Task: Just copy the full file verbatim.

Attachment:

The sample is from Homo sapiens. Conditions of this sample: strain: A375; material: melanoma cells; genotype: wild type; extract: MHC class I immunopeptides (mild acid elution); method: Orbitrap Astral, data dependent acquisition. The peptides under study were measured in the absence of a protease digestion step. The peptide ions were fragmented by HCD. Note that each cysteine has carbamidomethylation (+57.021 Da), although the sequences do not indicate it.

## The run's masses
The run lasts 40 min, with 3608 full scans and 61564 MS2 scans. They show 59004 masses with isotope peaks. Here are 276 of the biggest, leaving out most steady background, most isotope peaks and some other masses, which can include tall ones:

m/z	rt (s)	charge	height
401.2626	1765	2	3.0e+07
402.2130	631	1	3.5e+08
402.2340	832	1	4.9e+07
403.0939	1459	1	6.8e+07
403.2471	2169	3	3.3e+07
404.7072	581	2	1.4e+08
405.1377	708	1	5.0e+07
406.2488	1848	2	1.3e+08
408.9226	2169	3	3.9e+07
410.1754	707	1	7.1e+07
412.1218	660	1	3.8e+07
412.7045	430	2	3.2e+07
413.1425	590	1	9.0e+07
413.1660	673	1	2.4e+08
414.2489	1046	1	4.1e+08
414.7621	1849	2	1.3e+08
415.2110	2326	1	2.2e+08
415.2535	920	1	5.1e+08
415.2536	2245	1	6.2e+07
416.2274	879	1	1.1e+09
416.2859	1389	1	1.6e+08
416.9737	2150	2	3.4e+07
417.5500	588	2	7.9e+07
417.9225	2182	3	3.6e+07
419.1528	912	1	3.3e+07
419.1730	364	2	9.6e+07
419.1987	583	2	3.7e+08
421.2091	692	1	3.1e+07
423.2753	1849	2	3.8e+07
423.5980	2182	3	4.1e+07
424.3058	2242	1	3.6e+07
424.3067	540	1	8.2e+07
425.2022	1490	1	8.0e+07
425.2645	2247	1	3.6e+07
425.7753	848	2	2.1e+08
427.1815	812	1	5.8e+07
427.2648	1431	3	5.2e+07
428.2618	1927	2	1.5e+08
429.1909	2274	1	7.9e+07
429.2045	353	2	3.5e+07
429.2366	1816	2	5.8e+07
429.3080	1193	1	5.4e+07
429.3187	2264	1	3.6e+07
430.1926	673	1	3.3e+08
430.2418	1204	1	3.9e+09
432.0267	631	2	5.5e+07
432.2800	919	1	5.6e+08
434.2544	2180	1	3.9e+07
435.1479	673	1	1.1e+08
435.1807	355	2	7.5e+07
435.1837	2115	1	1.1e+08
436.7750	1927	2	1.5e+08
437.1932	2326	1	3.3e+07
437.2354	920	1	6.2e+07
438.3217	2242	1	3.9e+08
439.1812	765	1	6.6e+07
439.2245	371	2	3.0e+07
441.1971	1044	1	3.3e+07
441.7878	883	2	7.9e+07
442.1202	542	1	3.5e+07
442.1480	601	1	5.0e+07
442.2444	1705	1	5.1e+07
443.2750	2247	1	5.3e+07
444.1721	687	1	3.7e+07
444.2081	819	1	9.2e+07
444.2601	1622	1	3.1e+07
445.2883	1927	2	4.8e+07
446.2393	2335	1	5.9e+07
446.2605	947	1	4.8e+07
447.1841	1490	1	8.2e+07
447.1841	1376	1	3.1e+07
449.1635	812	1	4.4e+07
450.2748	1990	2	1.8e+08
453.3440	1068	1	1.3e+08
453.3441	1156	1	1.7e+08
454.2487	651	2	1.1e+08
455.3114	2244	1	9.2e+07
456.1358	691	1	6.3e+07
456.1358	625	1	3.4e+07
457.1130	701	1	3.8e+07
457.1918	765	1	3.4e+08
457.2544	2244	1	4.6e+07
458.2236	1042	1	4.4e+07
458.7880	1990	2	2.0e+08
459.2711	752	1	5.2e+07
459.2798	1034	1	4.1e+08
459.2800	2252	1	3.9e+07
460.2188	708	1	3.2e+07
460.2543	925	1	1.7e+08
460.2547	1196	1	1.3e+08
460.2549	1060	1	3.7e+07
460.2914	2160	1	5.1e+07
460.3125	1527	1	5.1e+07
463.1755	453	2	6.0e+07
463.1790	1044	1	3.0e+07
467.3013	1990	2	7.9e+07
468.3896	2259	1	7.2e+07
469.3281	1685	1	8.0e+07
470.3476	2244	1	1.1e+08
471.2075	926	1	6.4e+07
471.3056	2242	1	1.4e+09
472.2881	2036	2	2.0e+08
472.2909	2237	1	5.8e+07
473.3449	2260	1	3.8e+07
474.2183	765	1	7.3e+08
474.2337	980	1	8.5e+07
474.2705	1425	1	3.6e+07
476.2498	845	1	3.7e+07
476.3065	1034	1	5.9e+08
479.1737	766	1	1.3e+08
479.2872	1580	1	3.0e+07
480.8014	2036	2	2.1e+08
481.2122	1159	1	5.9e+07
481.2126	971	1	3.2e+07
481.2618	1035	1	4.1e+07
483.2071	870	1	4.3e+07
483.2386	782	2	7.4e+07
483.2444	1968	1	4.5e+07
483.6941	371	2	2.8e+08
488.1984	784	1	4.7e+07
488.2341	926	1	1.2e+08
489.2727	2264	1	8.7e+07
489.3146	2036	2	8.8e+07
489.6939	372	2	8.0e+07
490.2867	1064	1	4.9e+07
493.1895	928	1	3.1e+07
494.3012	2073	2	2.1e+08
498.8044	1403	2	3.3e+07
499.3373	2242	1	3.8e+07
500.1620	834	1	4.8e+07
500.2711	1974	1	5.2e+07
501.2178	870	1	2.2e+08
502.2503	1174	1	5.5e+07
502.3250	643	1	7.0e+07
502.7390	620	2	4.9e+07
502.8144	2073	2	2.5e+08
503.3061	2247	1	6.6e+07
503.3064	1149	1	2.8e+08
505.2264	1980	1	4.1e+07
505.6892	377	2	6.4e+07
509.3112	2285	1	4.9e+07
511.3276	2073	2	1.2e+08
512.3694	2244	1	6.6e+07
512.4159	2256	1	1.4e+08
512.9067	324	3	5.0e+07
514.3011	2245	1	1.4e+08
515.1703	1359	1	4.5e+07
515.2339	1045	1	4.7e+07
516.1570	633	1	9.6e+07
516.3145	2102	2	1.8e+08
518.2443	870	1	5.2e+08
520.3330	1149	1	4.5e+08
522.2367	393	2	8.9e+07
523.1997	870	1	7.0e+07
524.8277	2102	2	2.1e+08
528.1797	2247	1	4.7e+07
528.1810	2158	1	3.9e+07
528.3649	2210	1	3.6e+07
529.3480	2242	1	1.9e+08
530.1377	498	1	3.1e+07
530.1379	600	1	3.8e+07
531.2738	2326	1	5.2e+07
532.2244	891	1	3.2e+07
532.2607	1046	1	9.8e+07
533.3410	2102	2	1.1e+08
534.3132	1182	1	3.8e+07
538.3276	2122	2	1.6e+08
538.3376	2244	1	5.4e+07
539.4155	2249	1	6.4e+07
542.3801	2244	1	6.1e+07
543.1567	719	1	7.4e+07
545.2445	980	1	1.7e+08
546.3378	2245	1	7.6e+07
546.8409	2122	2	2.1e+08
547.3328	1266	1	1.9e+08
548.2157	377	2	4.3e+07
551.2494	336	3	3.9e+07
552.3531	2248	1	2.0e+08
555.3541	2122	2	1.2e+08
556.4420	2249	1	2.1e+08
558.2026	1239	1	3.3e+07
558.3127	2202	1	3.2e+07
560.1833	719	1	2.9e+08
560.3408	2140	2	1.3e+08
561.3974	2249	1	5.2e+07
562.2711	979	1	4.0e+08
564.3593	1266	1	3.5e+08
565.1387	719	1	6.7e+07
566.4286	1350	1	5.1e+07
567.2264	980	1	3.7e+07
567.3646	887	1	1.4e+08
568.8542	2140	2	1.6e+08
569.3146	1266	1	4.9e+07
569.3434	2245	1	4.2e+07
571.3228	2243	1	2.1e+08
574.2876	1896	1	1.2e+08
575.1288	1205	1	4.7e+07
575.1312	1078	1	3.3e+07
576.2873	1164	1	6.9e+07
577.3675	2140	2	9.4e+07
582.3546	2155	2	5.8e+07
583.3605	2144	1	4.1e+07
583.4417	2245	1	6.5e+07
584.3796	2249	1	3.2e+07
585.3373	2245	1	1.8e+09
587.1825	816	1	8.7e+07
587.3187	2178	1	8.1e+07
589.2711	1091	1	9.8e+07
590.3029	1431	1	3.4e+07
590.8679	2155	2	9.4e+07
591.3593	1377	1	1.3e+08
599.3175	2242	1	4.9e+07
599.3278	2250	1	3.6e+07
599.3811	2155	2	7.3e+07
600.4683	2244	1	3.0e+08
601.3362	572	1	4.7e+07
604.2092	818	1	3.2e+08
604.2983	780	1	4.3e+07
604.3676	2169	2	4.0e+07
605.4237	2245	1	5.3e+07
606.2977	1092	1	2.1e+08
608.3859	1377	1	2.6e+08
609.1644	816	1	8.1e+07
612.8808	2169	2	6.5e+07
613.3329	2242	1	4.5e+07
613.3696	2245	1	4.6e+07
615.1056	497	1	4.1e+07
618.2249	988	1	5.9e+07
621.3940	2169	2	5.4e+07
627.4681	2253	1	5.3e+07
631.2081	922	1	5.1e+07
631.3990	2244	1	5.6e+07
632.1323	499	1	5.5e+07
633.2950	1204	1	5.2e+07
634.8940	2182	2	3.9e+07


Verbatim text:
The sample is from Homo sapiens. Conditions of this sample: strain: A375; material: melanoma cells; genotype: wild type; extract: MHC class I immunopeptides (mild acid elution); method: Orbitrap Astral, data dependent acquisition. The peptides under study were measured in the absence of a protease digestion step. The peptide ions were fragmented by HCD. Note that each cysteine has carbamidomethylation (+57.021 Da), although the sequences do not indicate it.

## The run's masses
The run lasts 40 min, with 3608 full scans and 61564 MS2 scans. They show 59004 masses with isotope peaks. Here are 276 of the biggest, leaving out most steady background, most isotope peaks and some other masses, which can include tall ones:

m/z	rt (s)	charge	height
401.2626	1765	2	3.0e+07
402.2130	631	1	3.5e+08
402.2340	832	1	4.9e+07
403.0939	1459	1	6.8e+07
403.2471	2169	3	3.3e+07
404.7072	581	2	1.4e+08
405.1377	708	1	5.0e+07
406.2488	1848	2	1.3e+08
408.9226	2169	3	3.9e+07
410.1754	707	1	7.1e+07
412.1218	660	1	3.8e+07
412.7045	430	2	3.2e+07
413.1425	590	1	9.0e+07
413.1660	673	1	2.4e+08
414.2489	1046	1	4.1e+08
414.7621	1849	2	1.3e+08
415.2110	2326	1	2.2e+08
415.2535	920	1	5.1e+08
415.2536	2245	1	6.2e+07
416.2274	879	1	1.1e+09
416.2859	1389	1	1.6e+08
416.9737	2150	2	3.4e+07
417.5500	588	2	7.9e+07
417.9225	2182	3	3.6e+07
419.1528	912	1	3.3e+07
419.1730	364	2	9.6e+07
419.1987	583	2	3.7e+08
421.2091	692	1	3.1e+07
423.2753	1849	2	3.8e+07
423.5980	2182	3	4.1e+07
424.3058	2242	1	3.6e+07
424.3067	540	1	8.2e+07
425.2022	1490	1	8.0e+07
425.2645	2247	1	3.6e+07
425.7753	848	2	2.1e+08
427.1815	812	1	5.8e+07
427.2648	1431	3	5.2e+07
428.2618	1927	2	1.5e+08
429.1909	2274	1	7.9e+07
429.2045	353	2	3.5e+07
429.2366	1816	2	5.8e+07
429.3080	1193	1	5.4e+07
429.3187	2264	1	3.6e+07
430.1926	673	1	3.3e+08
430.2418	1204	1	3.9e+09
432.0267	631	2	5.5e+07
432.2800	919	1	5.6e+08
434.2544	2180	1	3.9e+07
435.1479	673	1	1.1e+08
435.1807	355	2	7.5e+07
435.1837	2115	1	1.1e+08
436.7750	1927	2	1.5e+08
437.1932	2326	1	3.3e+07
437.2354	920	1	6.2e+07
438.3217	2242	1	3.9e+08
439.1812	765	1	6.6e+07
439.2245	371	2	3.0e+07
441.1971	1044	1	3.3e+07
441.7878	883	2	7.9e+07
442.1202	542	1	3.5e+07
442.1480	601	1	5.0e+07
442.2444	1705	1	5.1e+07
443.2750	2247	1	5.3e+07
444.1721	687	1	3.7e+07
444.2081	819	1	9.2e+07
444.2601	1622	1	3.1e+07
445.2883	1927	2	4.8e+07
446.2393	2335	1	5.9e+07
446.2605	947	1	4.8e+07
447.1841	1490	1	8.2e+07
447.1841	1376	1	3.1e+07
449.1635	812	1	4.4e+07
450.2748	1990	2	1.8e+08
453.3440	1068	1	1.3e+08
453.3441	1156	1	1.7e+08
454.2487	651	2	1.1e+08
455.3114	2244	1	9.2e+07
456.1358	691	1	6.3e+07
456.1358	625	1	3.4e+07
457.1130	701	1	3.8e+07
457.1918	765	1	3.4e+08
457.2544	2244	1	4.6e+07
458.2236	1042	1	4.4e+07
458.7880	1990	2	2.0e+08
459.2711	752	1	5.2e+07
459.2798	1034	1	4.1e+08
459.2800	2252	1	3.9e+07
460.2188	708	1	3.2e+07
460.2543	925	1	1.7e+08
460.2547	1196	1	1.3e+08
460.2549	1060	1	3.7e+07
460.2914	2160	1	5.1e+07
460.3125	1527	1	5.1e+07
463.1755	453	2	6.0e+07
463.1790	1044	1	3.0e+07
467.3013	1990	2	7.9e+07
468.3896	2259	1	7.2e+07
469.3281	1685	1	8.0e+07
470.3476	2244	1	1.1e+08
471.2075	926	1	6.4e+07
471.3056	2242	1	1.4e+09
472.2881	2036	2	2.0e+08
472.2909	2237	1	5.8e+07
473.3449	2260	1	3.8e+07
474.2183	765	1	7.3e+08
474.2337	980	1	8.5e+07
474.2705	1425	1	3.6e+07
476.2498	845	1	3.7e+07
476.3065	1034	1	5.9e+08
479.1737	766	1	1.3e+08
479.2872	1580	1	3.0e+07
480.8014	2036	2	2.1e+08
481.2122	1159	1	5.9e+07
481.2126	971	1	3.2e+07
481.2618	1035	1	4.1e+07
483.2071	870	1	4.3e+07
483.2386	782	2	7.4e+07
483.2444	1968	1	4.5e+07
483.6941	371	2	2.8e+08
488.1984	784	1	4.7e+07
488.2341	926	1	1.2e+08
489.2727	2264	1	8.7e+07
489.3146	2036	2	8.8e+07
489.6939	372	2	8.0e+07
490.2867	1064	1	4.9e+07
493.1895	928	1	3.1e+07
494.3012	2073	2	2.1e+08
498.8044	1403	2	3.3e+07
499.3373	2242	1	3.8e+07
500.1620	834	1	4.8e+07
500.2711	1974	1	5.2e+07
501.2178	870	1	2.2e+08
502.2503	1174	1	5.5e+07
502.3250	643	1	7.0e+07
502.7390	620	2	4.9e+07
502.8144	2073	2	2.5e+08
503.3061	2247	1	6.6e+07
503.3064	1149	1	2.8e+08
505.2264	1980	1	4.1e+07
505.6892	377	2	6.4e+07
509.3112	2285	1	4.9e+07
511.3276	2073	2	1.2e+08
512.3694	2244	1	6.6e+07
512.4159	2256	1	1.4e+08
512.9067	324	3	5.0e+07
514.3011	2245	1	1.4e+08
515.1703	1359	1	4.5e+07
515.2339	1045	1	4.7e+07
516.1570	633	1	9.6e+07
516.3145	2102	2	1.8e+08
518.2443	870	1	5.2e+08
520.3330	1149	1	4.5e+08
522.2367	393	2	8.9e+07
523.1997	870	1	7.0e+07
524.8277	2102	2	2.1e+08
528.1797	2247	1	4.7e+07
528.1810	2158	1	3.9e+07
528.3649	2210	1	3.6e+07
529.3480	2242	1	1.9e+08
530.1377	498	1	3.1e+07
530.1379	600	1	3.8e+07
531.2738	2326	1	5.2e+07
532.2244	891	1	3.2e+07
532.2607	1046	1	9.8e+07
533.3410	2102	2	1.1e+08
534.3132	1182	1	3.8e+07
538.3276	2122	2	1.6e+08
538.3376	2244	1	5.4e+07
539.4155	2249	1	6.4e+07
542.3801	2244	1	6.1e+07
543.1567	719	1	7.4e+07
545.2445	980	1	1.7e+08
546.3378	2245	1	7.6e+07
546.8409	2122	2	2.1e+08
547.3328	1266	1	1.9e+08
548.2157	377	2	4.3e+07
551.2494	336	3	3.9e+07
552.3531	2248	1	2.0e+08
555.3541	2122	2	1.2e+08
556.4420	2249	1	2.1e+08
558.2026	1239	1	3.3e+07
558.3127	2202	1	3.2e+07
560.1833	719	1	2.9e+08
560.3408	2140	2	1.3e+08
561.3974	2249	1	5.2e+07
562.2711	979	1	4.0e+08
564.3593	1266	1	3.5e+08
565.1387	719	1	6.7e+07
566.4286	1350	1	5.1e+07
567.2264	980	1	3.7e+07
567.3646	887	1	1.4e+08
568.8542	2140	2	1.6e+08
569.3146	1266	1	4.9e+07
569.3434	2245	1	4.2e+07
571.3228	2243	1	2.1e+08
574.2876	1896	1	1.2e+08
575.1288	1205	1	4.7e+07
575.1312	1078	1	3.3e+07
576.2873	1164	1	6.9e+07
577.3675	2140	2	9.4e+07
582.3546	2155	2	5.8e+07
583.3605	2144	1	4.1e+07
583.4417	2245	1	6.5e+07
584.3796	2249	1	3.2e+07
585.3373	2245	1	1.8e+09
587.1825	816	1	8.7e+07
587.3187	2178	1	8.1e+07
589.2711	1091	1	9.8e+07
590.3029	1431	1	3.4e+07
590.8679	2155	2	9.4e+07
591.3593	1377	1	1.3e+08
599.3175	2242	1	4.9e+07
599.3278	2250	1	3.6e+07
599.3811	2155	2	7.3e+07
600.4683	2244	1	3.0e+08
601.3362	572	1	4.7e+07
604.2092	818	1	3.2e+08
604.2983	780	1	4.3e+07
604.3676	2169	2	4.0e+07
605.4237	2245	1	5.3e+07
606.2977	1092	1	2.1e+08
608.3859	1377	1	2.6e+08
609.1644	816	1	8.1e+07
612.8808	2169	2	6.5e+07
613.3329	2242	1	4.5e+07
613.3696	2245	1	4.6e+07
615.1056	497	1	4.1e+07
618.2249	988	1	5.9e+07
621.3940	2169	2	5.4e+07
627.4681	2253	1	5.3e+07
631.2081	922	1	5.1e+07
631.3990	2244	1	5.6e+07
632.1323	499	1	5.5e+07
633.2950	1204	1	5.2e+07
634.8940	2182	2	3.9e+07